Dallas County, Alabama

Dallas Co., AL

Dallas County, AL


Dallas County was created by the Alabama territorial legislature on February 9, 1818, from Montgomery County. This was a portion of the Creek cession of lands to the US government of August 9, 1814. The Creek were known as one of the Five Civilized Tribes of the Southeast. The county was named for U.S. Treasury Secretary Alexander J. Dallas of Pennsylvania.

Dallas County is located in what has become known as the Black Belt region of the west-central portion of the state. The name referred to its fertile soil, and the area was largely developed for cotton plantations, worked by enslaved African Americans in the antebellum period. After emancipation following the Civil War, many of the African Americans who stayed in the area worked as sharecroppers and tenant farmers. The county has been majority black since before the war because of the numerous slaves who worked the plantations.

Dallas County produced more cotton by 1860 than any other county in the state, requiring a large supply of workers, which were drawn from enslaved people. Dallas County slave owners on average had seventeen enslaved workers (compared to ten in Montgomery County, for instance); slave owners made up some 16% of the county's white population, but if their families are added, at least a third of the county's population was attached to a slaveholding family, according to historian Alston Fitts.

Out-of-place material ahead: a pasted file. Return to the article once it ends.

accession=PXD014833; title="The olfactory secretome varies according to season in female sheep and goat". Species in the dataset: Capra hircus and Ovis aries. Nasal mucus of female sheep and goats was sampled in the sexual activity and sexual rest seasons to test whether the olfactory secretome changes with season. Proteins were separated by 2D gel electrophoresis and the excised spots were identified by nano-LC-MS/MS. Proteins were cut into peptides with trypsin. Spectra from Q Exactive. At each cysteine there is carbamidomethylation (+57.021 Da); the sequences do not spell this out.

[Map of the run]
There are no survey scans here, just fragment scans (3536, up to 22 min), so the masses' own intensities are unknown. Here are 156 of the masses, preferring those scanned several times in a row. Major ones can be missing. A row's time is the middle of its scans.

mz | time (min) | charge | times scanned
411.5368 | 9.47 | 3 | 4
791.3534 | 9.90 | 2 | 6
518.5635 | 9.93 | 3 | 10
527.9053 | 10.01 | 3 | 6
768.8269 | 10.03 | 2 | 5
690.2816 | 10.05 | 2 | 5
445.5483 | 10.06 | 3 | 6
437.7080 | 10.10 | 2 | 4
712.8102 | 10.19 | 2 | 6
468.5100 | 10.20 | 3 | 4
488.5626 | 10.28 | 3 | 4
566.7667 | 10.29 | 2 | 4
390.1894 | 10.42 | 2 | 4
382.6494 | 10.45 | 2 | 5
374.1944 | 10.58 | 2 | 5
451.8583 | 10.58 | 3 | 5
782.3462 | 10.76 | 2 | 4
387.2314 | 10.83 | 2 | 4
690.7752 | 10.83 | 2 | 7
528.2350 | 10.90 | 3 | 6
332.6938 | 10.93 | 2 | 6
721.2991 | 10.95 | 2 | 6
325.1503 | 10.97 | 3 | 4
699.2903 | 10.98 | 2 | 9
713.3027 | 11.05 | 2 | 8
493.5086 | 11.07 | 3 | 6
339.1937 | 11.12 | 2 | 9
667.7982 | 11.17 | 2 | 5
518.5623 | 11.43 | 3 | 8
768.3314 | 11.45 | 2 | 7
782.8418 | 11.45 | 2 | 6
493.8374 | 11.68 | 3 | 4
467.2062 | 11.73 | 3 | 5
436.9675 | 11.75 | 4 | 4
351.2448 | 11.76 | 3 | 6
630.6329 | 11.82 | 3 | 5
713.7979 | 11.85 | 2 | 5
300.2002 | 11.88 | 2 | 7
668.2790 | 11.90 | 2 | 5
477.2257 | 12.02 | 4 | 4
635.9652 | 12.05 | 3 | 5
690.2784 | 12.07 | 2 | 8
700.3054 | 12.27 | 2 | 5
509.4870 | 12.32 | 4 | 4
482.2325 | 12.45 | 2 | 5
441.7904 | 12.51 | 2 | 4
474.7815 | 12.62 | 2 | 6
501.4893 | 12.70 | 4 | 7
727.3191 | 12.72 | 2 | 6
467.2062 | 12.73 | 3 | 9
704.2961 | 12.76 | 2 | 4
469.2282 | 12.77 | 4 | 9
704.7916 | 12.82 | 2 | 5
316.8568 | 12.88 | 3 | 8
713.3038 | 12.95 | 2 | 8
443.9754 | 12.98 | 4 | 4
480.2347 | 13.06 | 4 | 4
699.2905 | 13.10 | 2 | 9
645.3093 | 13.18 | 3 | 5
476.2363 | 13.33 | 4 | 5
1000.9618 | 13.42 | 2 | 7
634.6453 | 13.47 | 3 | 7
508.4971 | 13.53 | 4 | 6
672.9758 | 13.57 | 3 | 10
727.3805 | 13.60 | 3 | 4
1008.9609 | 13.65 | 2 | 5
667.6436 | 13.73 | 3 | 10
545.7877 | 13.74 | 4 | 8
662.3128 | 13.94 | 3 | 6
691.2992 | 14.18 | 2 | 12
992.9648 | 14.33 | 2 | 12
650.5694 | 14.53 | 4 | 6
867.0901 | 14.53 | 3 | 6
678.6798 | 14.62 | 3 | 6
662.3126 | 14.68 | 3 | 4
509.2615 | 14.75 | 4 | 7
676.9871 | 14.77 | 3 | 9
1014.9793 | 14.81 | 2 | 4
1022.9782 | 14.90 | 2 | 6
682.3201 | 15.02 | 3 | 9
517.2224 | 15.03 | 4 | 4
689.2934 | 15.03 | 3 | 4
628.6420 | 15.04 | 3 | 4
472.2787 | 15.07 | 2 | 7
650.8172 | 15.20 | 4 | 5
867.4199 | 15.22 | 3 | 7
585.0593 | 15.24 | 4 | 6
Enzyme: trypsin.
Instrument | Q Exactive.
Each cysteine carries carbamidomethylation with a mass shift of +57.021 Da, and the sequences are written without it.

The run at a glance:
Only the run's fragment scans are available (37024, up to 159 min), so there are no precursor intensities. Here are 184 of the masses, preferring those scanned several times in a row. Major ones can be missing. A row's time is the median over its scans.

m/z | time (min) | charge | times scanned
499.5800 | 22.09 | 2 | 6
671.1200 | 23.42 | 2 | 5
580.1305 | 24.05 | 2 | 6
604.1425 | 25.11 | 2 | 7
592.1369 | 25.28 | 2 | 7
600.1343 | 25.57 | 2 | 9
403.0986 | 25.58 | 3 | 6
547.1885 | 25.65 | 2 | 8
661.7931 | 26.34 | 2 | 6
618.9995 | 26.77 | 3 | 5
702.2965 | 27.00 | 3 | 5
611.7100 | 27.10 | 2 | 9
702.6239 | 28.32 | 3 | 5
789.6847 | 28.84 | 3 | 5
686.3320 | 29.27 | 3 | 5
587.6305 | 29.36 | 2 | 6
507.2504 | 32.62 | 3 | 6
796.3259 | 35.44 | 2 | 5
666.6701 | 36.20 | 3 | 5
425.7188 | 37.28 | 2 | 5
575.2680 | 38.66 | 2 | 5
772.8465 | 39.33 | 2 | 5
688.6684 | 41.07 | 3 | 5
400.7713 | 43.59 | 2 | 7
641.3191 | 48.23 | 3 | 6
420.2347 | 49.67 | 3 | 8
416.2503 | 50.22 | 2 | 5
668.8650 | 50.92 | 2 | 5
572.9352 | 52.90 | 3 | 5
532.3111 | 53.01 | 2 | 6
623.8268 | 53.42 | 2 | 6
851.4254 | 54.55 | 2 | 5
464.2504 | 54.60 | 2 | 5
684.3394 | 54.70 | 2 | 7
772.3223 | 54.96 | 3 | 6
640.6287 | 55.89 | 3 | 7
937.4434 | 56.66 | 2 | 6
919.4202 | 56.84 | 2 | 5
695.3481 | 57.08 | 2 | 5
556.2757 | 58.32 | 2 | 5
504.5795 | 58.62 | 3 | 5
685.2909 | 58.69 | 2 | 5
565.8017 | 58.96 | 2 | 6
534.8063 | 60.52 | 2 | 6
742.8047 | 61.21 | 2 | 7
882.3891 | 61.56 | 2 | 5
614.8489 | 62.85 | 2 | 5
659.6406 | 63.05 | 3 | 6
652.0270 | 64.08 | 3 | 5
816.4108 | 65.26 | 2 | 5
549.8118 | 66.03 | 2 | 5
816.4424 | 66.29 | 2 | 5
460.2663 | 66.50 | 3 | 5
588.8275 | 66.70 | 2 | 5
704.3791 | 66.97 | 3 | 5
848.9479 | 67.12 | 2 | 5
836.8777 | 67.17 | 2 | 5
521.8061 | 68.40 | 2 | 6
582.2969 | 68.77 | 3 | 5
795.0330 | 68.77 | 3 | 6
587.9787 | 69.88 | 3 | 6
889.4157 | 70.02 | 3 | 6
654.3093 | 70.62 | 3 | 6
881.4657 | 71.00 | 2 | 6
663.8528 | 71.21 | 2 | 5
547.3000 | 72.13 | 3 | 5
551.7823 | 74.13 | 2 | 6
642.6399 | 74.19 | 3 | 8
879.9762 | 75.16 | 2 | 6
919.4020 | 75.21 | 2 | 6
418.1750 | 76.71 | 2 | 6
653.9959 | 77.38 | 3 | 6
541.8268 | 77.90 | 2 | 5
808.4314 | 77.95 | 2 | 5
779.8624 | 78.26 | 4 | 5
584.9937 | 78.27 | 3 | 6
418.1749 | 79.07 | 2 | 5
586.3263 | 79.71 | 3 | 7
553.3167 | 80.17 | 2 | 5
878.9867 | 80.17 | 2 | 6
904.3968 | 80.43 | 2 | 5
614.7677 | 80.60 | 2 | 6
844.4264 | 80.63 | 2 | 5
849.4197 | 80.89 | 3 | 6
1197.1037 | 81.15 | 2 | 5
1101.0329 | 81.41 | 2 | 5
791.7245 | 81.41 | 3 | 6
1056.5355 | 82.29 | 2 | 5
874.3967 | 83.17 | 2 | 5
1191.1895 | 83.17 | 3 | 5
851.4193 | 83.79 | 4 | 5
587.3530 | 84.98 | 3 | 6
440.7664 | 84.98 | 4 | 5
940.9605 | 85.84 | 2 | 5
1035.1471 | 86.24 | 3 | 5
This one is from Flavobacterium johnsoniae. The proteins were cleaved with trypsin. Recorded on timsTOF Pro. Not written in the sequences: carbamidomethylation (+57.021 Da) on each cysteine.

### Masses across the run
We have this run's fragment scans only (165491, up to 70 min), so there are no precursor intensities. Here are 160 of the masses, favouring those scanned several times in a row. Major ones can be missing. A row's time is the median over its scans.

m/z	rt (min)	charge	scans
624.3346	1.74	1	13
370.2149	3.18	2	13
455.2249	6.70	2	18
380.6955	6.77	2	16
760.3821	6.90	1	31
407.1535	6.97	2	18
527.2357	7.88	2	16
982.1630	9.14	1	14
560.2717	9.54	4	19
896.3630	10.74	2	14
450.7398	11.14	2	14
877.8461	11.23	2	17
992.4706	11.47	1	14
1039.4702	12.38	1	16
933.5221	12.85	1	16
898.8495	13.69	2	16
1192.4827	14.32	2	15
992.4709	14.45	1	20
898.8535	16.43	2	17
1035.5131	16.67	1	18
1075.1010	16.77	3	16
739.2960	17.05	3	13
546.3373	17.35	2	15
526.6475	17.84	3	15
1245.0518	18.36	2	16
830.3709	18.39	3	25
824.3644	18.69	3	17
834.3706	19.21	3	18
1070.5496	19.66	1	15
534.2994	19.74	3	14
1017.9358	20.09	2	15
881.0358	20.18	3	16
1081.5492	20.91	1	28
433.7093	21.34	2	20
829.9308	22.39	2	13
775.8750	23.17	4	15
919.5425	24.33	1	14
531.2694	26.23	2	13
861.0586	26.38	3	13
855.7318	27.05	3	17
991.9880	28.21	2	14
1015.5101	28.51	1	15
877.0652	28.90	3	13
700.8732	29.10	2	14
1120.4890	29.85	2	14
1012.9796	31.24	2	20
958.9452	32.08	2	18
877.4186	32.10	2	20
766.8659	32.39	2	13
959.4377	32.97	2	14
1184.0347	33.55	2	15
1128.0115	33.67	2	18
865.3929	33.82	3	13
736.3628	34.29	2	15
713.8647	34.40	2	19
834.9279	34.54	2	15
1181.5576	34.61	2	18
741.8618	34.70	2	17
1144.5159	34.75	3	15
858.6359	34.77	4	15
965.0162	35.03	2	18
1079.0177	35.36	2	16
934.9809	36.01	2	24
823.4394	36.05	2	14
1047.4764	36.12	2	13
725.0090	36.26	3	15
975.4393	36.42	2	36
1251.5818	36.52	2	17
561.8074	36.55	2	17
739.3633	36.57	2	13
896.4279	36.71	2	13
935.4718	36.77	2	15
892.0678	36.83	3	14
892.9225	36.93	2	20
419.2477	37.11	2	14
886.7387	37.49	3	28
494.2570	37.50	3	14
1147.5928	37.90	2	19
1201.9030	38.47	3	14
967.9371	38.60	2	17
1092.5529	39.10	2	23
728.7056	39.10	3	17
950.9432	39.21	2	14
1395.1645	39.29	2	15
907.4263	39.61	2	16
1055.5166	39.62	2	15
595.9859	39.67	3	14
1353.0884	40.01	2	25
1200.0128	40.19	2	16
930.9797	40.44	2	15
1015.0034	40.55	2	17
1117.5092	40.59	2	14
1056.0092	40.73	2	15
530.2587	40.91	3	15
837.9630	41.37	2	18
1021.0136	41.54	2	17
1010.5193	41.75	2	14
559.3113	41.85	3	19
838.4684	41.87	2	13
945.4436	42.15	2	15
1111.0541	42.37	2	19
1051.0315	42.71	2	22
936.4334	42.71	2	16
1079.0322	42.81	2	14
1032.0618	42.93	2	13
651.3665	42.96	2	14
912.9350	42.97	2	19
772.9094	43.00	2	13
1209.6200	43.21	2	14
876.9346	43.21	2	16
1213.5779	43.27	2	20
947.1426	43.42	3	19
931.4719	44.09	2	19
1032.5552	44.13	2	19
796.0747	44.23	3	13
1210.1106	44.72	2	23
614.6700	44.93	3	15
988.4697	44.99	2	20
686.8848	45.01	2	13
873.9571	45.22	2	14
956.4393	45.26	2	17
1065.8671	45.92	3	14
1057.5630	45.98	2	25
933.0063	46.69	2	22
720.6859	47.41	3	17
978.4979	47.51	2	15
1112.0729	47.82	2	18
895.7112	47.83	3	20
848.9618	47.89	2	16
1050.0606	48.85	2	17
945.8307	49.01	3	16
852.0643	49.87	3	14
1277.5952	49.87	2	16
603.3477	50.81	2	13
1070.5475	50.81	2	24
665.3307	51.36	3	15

Source: Wikipedia

Modern Day Adjacent Counties

Chilton County (north)
Autauga County (northeast)
Lowndes County (southeast)
Wilcox County (south)
Marengo County (west)
Perry County (northwest)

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